Entries by Lisa Lombardi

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Wonderful Words: And the answer is... Lilliputian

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If you are reading this blog, you clearly have some interest in words, their origins and their usages.  In that case, you should be following WordMasters on Twitter, as we tweet an Analogy of the Day (AOTD) from the WordMasters Challenge archives.  On Monday, we tweet an analogy that originally appeared on a fourth grade Challenge test.  The vocabulary gets progressively more difficult as we finish out the week by tweeting an analogy from an eighth grade Challenge test every Friday.  We also tweet the correct answer the following day.  To sign up for AOTD, follow us (@wordmasterslisa).  If you don’t Twitter, you can catch the AOTD and corresponding answers by visiting us on Facebook (click here).

 

Yesterday’s AOTD was:

gauche : tactful :: titanic : Lilliputian

I think this is a great example of why students need to understand literary references and how they make their way into our vocabulary.  In case you’re mystified by “Lilliputian”, it is a reference to Jonathan Swift’s Gulliver’s Travels (1726). Gulliver is washed ashore after a shipwreck and finds himself a prisoner of a race of tiny people, less than 6 inches tall, who are inhabitants of the island country of Lilliput. “Lilliputian” can be used as a noun to name a native of Lilliput, or more commonly, as an adjective meaning trivial or extremely small. 

Even if your students haven’t read Gulliver’s Travels, it is important that they recognize and understand the literary reference of “Lilliputian.”  When asked why they looked this word up on Merriam-Webster’s website (www.m-w.com), respondents answered “Crossword puzzle” and “GRE vocab word.”  (By the way, Gulliver’s Travels is available as a free download through www.planetebook.com and other websites!)


 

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From the Students: "Our teacher just learned another definition for the word scanty…"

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Here is another well-written persuasive letter from two students hoping to start a WordMasters Team in their new middle school. I wonder if you'll learn a new definition for an old word from their letter, too. Did you know a farmer uses a scuffle? Have a wonderful week!

 

Dear Mr. S.,

            We are two students from Chestwood School. We would like to inform you about our abundant requests for the WordMasters Challenge in middle school. We think that WordMasters can teach students a lot, not just in school but also out of school. We definitely think that it does! Here are some reasons why they should have the WordMasters Challenge. They extend and alter students’ vocabulary, they help students understand analogies and comparing things in real life, and they help students learn definitions of words that they may use in everyday life.

            They extend students’ vocabulary by having them study for the competition, thus making them keep the words they learn in their minds. Words like contraband and alter are used everywhere. They’re used in television, on signs, in speeches, etc. Words like scanty and lumber help you learn new definitions of the same words. Our teacher has taught WordMasters for a long time and she just learned another definition for the word scanty, and as funny as it may seem, scanty also means brief underpants. She also just learned another definition for the word scuffle. As well as being a short and confused fight, it’s also a type of hoe for construction. As you can see, WordMasters extends vocabulary.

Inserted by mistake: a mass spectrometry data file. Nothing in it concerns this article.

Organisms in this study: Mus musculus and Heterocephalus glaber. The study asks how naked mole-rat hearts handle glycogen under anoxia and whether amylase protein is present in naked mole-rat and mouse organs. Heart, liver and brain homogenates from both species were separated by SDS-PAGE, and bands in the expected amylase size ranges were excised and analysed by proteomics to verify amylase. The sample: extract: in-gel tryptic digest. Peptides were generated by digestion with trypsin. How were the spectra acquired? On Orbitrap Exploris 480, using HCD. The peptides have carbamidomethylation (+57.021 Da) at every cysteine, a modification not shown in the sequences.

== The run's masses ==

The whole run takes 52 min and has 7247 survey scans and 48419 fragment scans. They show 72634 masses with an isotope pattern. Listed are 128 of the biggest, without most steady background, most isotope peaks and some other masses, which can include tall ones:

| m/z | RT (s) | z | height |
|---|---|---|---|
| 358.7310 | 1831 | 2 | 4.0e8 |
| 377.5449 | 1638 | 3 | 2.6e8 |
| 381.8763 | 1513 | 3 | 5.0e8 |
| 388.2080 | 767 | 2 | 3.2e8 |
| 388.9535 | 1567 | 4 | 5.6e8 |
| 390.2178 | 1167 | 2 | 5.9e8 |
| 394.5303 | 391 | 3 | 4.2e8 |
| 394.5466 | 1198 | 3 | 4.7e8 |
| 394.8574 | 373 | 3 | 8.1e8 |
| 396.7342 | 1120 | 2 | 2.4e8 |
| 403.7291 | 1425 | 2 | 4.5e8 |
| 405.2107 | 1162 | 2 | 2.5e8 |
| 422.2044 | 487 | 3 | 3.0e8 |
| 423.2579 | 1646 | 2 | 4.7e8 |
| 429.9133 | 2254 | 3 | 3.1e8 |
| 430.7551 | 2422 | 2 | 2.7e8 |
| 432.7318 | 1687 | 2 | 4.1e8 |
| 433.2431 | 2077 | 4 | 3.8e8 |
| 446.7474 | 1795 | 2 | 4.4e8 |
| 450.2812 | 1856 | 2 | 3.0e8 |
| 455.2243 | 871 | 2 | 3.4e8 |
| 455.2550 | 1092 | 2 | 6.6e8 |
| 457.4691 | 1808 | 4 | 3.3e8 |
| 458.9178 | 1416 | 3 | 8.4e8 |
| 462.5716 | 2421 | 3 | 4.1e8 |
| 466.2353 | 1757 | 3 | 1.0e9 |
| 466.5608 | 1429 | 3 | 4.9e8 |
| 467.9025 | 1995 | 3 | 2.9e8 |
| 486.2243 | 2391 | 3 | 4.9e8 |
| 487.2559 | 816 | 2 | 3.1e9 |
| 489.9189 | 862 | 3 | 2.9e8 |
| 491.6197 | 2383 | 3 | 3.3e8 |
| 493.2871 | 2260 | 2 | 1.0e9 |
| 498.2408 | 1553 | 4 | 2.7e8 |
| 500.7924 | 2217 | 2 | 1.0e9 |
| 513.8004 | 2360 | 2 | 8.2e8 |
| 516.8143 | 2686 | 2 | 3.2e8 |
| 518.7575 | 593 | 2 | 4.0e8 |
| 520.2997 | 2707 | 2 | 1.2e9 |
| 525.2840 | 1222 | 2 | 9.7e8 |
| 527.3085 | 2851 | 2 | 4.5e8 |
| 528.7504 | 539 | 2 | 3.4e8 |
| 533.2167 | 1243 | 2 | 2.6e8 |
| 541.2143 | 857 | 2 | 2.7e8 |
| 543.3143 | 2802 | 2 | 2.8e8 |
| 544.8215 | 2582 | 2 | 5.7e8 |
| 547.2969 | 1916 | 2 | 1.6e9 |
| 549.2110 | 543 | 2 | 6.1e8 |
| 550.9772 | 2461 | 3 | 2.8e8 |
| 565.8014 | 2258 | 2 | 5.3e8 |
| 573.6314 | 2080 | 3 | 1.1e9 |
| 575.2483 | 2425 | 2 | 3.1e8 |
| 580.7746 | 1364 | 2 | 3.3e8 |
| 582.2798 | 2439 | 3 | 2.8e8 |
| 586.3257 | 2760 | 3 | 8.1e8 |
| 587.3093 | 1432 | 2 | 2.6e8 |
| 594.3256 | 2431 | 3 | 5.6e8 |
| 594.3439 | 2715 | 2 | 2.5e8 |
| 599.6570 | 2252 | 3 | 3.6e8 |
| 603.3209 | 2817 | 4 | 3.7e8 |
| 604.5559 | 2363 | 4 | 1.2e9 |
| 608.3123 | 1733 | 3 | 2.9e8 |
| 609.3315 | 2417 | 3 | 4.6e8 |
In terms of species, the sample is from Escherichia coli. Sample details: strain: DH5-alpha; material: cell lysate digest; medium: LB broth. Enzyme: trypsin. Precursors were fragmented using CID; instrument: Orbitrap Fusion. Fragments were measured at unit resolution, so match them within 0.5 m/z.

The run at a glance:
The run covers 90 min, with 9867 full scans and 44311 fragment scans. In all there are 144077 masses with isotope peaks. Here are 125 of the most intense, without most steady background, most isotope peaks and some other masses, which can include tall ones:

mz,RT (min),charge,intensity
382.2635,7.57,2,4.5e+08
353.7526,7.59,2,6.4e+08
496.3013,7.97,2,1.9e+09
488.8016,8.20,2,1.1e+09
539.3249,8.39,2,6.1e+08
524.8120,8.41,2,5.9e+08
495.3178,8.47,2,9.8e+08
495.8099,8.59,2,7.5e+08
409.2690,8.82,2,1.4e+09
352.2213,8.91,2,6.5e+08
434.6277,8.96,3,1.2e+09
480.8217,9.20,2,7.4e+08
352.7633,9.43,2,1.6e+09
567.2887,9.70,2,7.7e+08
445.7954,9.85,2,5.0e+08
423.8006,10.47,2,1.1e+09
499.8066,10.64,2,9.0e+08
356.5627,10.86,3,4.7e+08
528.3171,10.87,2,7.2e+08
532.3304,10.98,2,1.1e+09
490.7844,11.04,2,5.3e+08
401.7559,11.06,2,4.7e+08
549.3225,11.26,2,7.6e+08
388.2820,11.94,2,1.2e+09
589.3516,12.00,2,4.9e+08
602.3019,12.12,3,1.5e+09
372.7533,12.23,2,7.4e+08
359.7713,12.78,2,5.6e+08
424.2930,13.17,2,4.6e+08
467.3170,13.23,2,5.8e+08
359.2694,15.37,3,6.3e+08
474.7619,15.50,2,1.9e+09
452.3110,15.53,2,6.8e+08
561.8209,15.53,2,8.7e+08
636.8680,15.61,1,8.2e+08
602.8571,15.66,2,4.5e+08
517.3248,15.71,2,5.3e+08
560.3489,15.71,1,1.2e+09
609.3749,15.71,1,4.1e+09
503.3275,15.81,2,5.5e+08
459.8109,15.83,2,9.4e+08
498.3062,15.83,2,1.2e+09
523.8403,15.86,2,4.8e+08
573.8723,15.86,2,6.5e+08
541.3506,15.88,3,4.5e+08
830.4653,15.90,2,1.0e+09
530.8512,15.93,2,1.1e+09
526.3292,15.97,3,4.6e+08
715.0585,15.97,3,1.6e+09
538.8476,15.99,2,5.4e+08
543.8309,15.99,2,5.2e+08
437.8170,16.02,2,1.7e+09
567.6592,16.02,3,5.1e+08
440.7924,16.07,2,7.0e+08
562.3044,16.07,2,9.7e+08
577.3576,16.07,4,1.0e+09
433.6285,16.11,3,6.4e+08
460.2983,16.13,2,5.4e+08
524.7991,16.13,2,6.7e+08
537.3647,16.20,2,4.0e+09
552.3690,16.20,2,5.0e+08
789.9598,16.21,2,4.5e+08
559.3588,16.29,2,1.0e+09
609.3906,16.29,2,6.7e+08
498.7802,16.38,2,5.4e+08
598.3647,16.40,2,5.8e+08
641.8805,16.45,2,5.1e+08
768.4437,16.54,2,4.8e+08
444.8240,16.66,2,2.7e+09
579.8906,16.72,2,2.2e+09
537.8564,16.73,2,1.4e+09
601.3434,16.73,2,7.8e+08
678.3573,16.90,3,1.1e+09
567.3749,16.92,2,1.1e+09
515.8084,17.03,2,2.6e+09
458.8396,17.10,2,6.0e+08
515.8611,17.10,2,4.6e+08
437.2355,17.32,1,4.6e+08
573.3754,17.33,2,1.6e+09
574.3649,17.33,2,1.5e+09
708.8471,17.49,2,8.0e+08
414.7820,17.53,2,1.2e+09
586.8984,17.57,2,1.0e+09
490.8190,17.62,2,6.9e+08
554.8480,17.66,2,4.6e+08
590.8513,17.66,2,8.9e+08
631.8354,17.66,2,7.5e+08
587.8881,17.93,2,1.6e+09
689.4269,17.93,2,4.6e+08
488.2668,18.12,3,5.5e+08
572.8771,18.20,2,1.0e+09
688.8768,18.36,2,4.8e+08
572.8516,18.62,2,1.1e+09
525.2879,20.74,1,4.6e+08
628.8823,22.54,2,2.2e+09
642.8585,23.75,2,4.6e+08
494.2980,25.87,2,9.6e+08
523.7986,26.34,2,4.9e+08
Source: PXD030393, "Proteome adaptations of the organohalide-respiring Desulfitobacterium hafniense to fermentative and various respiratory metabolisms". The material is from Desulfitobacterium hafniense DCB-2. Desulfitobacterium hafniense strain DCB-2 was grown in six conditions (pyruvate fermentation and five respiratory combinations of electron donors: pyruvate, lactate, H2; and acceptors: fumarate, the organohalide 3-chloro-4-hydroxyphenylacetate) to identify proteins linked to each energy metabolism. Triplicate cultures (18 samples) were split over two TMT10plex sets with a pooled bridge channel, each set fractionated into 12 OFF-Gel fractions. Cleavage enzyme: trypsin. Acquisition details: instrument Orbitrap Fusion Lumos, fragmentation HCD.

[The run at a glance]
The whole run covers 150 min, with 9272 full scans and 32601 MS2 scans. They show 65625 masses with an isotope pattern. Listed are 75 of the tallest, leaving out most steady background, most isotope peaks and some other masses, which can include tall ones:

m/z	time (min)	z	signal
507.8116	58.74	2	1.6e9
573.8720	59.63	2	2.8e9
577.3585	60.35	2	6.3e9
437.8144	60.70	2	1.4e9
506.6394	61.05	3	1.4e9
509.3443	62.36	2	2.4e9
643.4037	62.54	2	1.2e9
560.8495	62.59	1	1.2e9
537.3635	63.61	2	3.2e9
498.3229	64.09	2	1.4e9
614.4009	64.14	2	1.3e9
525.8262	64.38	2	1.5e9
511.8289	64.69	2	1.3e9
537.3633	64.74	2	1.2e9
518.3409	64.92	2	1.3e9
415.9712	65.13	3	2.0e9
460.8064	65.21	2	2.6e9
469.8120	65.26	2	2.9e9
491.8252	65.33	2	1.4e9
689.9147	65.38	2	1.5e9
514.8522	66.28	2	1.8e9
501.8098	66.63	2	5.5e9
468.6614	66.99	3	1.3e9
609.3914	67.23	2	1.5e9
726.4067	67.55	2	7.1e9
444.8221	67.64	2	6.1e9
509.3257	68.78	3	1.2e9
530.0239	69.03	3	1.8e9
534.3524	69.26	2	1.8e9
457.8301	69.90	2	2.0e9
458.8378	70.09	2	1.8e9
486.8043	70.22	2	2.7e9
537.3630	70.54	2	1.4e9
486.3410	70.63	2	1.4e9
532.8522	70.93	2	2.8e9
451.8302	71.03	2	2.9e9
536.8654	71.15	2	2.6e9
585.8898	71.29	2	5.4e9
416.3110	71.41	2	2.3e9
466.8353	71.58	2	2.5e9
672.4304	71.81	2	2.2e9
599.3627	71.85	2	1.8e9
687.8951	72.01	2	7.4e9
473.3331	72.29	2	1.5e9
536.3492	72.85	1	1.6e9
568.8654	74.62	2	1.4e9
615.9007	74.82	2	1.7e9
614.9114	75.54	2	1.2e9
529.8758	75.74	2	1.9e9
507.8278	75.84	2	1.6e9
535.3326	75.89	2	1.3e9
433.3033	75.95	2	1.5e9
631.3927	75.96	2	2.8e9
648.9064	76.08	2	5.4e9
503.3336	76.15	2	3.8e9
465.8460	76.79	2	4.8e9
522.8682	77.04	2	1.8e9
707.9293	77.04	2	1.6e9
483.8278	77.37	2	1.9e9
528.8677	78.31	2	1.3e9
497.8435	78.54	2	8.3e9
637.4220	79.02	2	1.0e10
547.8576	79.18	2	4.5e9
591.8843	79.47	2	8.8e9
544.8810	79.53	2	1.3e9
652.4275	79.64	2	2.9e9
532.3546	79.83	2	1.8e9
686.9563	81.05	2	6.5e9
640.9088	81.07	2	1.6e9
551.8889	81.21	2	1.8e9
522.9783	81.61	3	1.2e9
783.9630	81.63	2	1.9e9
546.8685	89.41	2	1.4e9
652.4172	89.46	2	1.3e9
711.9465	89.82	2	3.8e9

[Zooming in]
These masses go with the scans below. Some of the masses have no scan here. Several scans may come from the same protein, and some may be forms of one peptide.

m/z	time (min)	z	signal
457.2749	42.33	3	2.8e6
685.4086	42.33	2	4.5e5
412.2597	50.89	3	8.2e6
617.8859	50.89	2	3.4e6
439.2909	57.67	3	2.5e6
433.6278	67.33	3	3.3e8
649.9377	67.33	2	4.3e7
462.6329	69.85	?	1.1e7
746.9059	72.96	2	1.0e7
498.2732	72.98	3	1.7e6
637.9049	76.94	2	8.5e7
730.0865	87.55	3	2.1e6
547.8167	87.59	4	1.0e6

WordMasters helps students’ understanding of analogies and comparing things in real life. We compare things in real life in lots of ways. By people and their jobs, what people use in their jobs, etc. Example: Farmers use scythes and scuffles, just like cooks use spatulas. We have observed that our students use an abundant amount of analogies to describe anything they can think of. We also use analogies, not just in language arts, but also in science, math, social studies, and many more subjects. It’s basically classifying things in a new way. As you can see, WordMasters help students’ understand analogies and comparing things in real life.

            WordMasters help students learn definitions of words they can use in real life. It helps you learn more advanced words. All of our WordMasters are supposed to be challenging, and they are. I think we can all agree that these words are challenging and are at a seventh grade level. Also, my partner and I didn’t know lots of the definitions or meanings of the WordMasters words. We have found out many new words that we have never heard and now we have used them in our sentences many times. WordMasters help student learn definitions and meanings of words they can use in real life.

            We wouldn’t like to sound like a broken record, but WordMasters means a lot to Chestwood students. We would really appreciate it if you put our request into consideration. We know that WordMasters help students extend their vocabulary, helps students understand analogies and comparing things in real life, and they help students learn definitions of words you can use in life. We have one more supporting thought. We have used many, many WordMasters words in this letter.

 

                                    We would like you to consider our request,

                                                G. and N.


 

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